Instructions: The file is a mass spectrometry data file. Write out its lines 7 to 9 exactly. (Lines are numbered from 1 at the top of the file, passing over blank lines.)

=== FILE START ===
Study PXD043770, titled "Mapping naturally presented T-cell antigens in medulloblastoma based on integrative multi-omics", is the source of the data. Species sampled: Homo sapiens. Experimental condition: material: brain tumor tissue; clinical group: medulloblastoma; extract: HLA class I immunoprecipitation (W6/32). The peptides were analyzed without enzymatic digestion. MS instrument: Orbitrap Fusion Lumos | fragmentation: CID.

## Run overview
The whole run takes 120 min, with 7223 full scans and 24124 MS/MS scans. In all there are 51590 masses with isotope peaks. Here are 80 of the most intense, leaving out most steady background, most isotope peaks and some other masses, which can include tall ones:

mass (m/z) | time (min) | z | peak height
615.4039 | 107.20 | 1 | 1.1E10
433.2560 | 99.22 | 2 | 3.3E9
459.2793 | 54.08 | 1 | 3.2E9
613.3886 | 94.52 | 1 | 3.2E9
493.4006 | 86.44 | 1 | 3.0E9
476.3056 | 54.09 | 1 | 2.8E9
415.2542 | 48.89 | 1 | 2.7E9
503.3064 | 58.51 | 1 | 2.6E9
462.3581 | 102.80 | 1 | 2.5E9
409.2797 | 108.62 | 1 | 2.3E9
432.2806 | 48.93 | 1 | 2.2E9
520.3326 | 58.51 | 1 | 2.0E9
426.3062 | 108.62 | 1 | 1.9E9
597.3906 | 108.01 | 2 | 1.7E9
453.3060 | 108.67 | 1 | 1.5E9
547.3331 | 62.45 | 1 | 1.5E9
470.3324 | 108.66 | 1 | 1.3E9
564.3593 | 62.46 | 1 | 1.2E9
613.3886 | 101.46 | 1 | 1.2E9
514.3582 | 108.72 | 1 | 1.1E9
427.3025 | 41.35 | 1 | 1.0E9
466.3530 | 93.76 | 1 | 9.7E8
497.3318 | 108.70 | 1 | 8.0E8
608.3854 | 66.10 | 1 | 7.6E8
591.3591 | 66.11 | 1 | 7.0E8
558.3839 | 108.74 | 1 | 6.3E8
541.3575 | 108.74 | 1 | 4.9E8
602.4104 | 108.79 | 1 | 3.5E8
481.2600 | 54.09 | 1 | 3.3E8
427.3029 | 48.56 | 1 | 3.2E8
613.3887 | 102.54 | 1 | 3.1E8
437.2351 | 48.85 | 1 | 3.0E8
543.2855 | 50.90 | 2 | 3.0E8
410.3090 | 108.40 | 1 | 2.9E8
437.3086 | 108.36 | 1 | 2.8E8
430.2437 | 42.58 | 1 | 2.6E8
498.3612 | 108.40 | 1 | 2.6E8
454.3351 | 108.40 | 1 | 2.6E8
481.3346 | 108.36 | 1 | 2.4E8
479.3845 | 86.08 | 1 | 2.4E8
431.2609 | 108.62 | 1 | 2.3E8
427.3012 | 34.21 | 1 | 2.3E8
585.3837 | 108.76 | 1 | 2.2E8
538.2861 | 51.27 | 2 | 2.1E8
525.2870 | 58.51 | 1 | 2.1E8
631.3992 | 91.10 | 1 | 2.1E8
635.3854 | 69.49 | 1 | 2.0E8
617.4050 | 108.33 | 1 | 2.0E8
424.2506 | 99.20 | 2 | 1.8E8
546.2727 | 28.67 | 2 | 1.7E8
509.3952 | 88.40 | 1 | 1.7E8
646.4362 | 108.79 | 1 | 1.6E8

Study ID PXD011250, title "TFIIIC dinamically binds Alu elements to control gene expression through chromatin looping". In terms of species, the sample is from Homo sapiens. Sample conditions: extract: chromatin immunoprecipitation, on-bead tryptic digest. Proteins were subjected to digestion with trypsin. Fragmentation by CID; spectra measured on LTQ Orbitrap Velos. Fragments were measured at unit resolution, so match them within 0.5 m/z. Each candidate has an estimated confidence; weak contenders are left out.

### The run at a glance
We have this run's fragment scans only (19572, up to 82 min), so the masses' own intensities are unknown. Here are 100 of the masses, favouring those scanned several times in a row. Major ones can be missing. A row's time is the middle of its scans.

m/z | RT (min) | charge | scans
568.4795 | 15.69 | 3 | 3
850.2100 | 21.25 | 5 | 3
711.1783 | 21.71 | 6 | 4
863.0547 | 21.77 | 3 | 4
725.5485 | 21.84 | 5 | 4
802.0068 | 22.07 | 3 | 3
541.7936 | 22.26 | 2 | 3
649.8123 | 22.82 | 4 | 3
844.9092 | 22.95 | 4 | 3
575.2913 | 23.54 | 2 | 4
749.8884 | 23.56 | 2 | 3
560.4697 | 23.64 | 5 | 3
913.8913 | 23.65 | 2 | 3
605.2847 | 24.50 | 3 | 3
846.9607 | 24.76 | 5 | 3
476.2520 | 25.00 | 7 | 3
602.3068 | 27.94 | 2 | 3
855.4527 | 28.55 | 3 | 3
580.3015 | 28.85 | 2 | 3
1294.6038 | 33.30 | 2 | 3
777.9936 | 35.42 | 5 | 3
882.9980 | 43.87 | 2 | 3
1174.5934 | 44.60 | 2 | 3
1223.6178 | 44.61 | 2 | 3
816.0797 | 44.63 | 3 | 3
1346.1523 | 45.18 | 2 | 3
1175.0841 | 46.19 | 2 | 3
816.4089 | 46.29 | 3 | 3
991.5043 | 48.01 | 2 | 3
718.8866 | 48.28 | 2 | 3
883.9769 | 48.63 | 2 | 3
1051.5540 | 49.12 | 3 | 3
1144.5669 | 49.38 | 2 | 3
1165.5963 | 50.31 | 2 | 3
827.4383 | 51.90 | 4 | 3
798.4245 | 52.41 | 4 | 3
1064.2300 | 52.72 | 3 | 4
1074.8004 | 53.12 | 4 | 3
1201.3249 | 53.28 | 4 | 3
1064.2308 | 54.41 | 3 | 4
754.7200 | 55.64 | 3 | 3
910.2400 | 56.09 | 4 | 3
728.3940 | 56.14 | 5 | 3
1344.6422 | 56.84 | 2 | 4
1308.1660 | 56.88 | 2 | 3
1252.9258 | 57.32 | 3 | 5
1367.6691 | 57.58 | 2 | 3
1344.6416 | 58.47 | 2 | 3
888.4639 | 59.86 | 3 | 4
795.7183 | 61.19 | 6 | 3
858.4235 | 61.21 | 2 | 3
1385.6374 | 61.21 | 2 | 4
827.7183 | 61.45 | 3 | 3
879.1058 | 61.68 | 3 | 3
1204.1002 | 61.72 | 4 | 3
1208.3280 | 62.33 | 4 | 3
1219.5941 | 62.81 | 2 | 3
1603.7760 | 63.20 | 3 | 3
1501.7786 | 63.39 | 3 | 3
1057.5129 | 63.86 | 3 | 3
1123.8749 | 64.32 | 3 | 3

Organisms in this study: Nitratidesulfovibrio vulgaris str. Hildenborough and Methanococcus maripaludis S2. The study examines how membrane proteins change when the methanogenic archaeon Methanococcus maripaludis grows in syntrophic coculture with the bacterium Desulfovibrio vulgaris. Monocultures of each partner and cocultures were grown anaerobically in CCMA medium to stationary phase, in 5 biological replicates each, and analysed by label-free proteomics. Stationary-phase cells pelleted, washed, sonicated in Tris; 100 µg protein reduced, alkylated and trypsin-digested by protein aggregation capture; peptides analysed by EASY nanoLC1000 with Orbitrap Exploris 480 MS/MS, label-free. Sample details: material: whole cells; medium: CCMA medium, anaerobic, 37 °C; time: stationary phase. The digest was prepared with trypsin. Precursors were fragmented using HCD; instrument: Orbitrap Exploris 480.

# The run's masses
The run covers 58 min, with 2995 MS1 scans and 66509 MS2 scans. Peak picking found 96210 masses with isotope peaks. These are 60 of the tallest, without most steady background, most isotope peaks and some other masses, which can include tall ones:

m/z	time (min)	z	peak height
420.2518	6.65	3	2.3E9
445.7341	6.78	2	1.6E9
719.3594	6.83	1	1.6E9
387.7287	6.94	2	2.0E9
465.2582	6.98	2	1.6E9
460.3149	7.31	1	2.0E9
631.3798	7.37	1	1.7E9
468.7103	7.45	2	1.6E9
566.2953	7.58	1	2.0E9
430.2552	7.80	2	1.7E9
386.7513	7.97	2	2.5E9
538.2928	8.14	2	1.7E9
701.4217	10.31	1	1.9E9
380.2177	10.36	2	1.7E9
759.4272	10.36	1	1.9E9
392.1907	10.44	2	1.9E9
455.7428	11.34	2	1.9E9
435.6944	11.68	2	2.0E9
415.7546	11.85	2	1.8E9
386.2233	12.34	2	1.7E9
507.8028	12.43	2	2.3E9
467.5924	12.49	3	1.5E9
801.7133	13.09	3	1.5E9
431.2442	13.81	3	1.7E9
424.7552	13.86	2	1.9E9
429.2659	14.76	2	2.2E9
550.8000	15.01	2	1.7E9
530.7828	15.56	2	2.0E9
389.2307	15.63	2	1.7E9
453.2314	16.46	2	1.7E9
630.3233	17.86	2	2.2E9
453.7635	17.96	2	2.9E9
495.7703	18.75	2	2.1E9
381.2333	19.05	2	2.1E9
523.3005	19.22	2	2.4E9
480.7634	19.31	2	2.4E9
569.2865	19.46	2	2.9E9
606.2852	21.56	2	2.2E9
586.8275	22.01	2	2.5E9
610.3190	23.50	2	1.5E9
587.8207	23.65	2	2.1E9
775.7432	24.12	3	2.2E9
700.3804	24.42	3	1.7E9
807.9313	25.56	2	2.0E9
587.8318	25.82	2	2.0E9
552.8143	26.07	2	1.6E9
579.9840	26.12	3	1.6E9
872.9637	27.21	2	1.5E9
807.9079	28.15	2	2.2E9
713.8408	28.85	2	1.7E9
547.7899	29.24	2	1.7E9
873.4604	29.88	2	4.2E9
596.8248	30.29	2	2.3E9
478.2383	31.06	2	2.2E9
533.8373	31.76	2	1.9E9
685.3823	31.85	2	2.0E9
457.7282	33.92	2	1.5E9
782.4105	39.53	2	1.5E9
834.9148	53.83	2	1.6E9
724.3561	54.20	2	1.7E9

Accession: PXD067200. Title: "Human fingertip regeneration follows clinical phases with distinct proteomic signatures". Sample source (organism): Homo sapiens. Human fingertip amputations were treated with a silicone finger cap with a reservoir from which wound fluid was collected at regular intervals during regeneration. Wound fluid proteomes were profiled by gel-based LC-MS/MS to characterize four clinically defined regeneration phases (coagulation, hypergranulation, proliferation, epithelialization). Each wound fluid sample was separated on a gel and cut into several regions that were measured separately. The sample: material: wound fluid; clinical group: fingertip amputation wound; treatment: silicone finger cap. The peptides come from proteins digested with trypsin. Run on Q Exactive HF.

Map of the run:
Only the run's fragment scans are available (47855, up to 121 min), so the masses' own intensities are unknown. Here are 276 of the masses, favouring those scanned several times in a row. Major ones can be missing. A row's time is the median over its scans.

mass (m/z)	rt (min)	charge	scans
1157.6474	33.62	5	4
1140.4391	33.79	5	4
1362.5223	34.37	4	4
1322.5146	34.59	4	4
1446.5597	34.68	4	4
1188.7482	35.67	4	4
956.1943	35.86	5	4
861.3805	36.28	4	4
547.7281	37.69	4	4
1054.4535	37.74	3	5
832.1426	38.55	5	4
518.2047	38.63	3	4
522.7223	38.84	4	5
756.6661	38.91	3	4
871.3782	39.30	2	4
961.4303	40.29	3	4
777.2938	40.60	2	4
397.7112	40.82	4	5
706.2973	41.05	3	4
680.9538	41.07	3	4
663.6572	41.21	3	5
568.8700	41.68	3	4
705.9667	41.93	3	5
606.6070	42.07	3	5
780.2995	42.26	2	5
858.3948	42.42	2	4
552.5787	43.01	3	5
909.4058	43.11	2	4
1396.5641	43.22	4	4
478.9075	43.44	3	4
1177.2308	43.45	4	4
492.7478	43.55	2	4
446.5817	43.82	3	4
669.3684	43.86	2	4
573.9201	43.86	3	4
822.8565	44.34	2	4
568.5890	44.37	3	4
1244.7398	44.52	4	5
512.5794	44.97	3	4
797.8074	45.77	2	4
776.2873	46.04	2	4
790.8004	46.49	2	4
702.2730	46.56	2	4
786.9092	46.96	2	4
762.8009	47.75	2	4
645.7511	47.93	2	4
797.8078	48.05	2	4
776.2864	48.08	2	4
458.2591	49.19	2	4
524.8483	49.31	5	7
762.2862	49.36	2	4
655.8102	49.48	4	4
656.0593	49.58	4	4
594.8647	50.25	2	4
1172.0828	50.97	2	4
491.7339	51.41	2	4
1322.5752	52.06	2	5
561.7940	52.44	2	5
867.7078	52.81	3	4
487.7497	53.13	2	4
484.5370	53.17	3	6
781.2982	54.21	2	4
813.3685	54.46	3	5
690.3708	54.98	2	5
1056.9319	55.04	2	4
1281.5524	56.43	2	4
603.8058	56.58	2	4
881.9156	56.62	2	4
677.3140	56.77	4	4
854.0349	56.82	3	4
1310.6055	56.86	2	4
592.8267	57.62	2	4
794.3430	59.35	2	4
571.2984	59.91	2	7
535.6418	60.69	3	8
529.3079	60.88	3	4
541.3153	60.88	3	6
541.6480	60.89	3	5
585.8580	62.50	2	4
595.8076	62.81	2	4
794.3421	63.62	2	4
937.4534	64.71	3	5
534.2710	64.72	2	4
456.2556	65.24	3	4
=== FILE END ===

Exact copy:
459.2793 | 54.08 | 1 | 3.2E9
613.3886 | 94.52 | 1 | 3.2E9
493.4006 | 86.44 | 1 | 3.0E9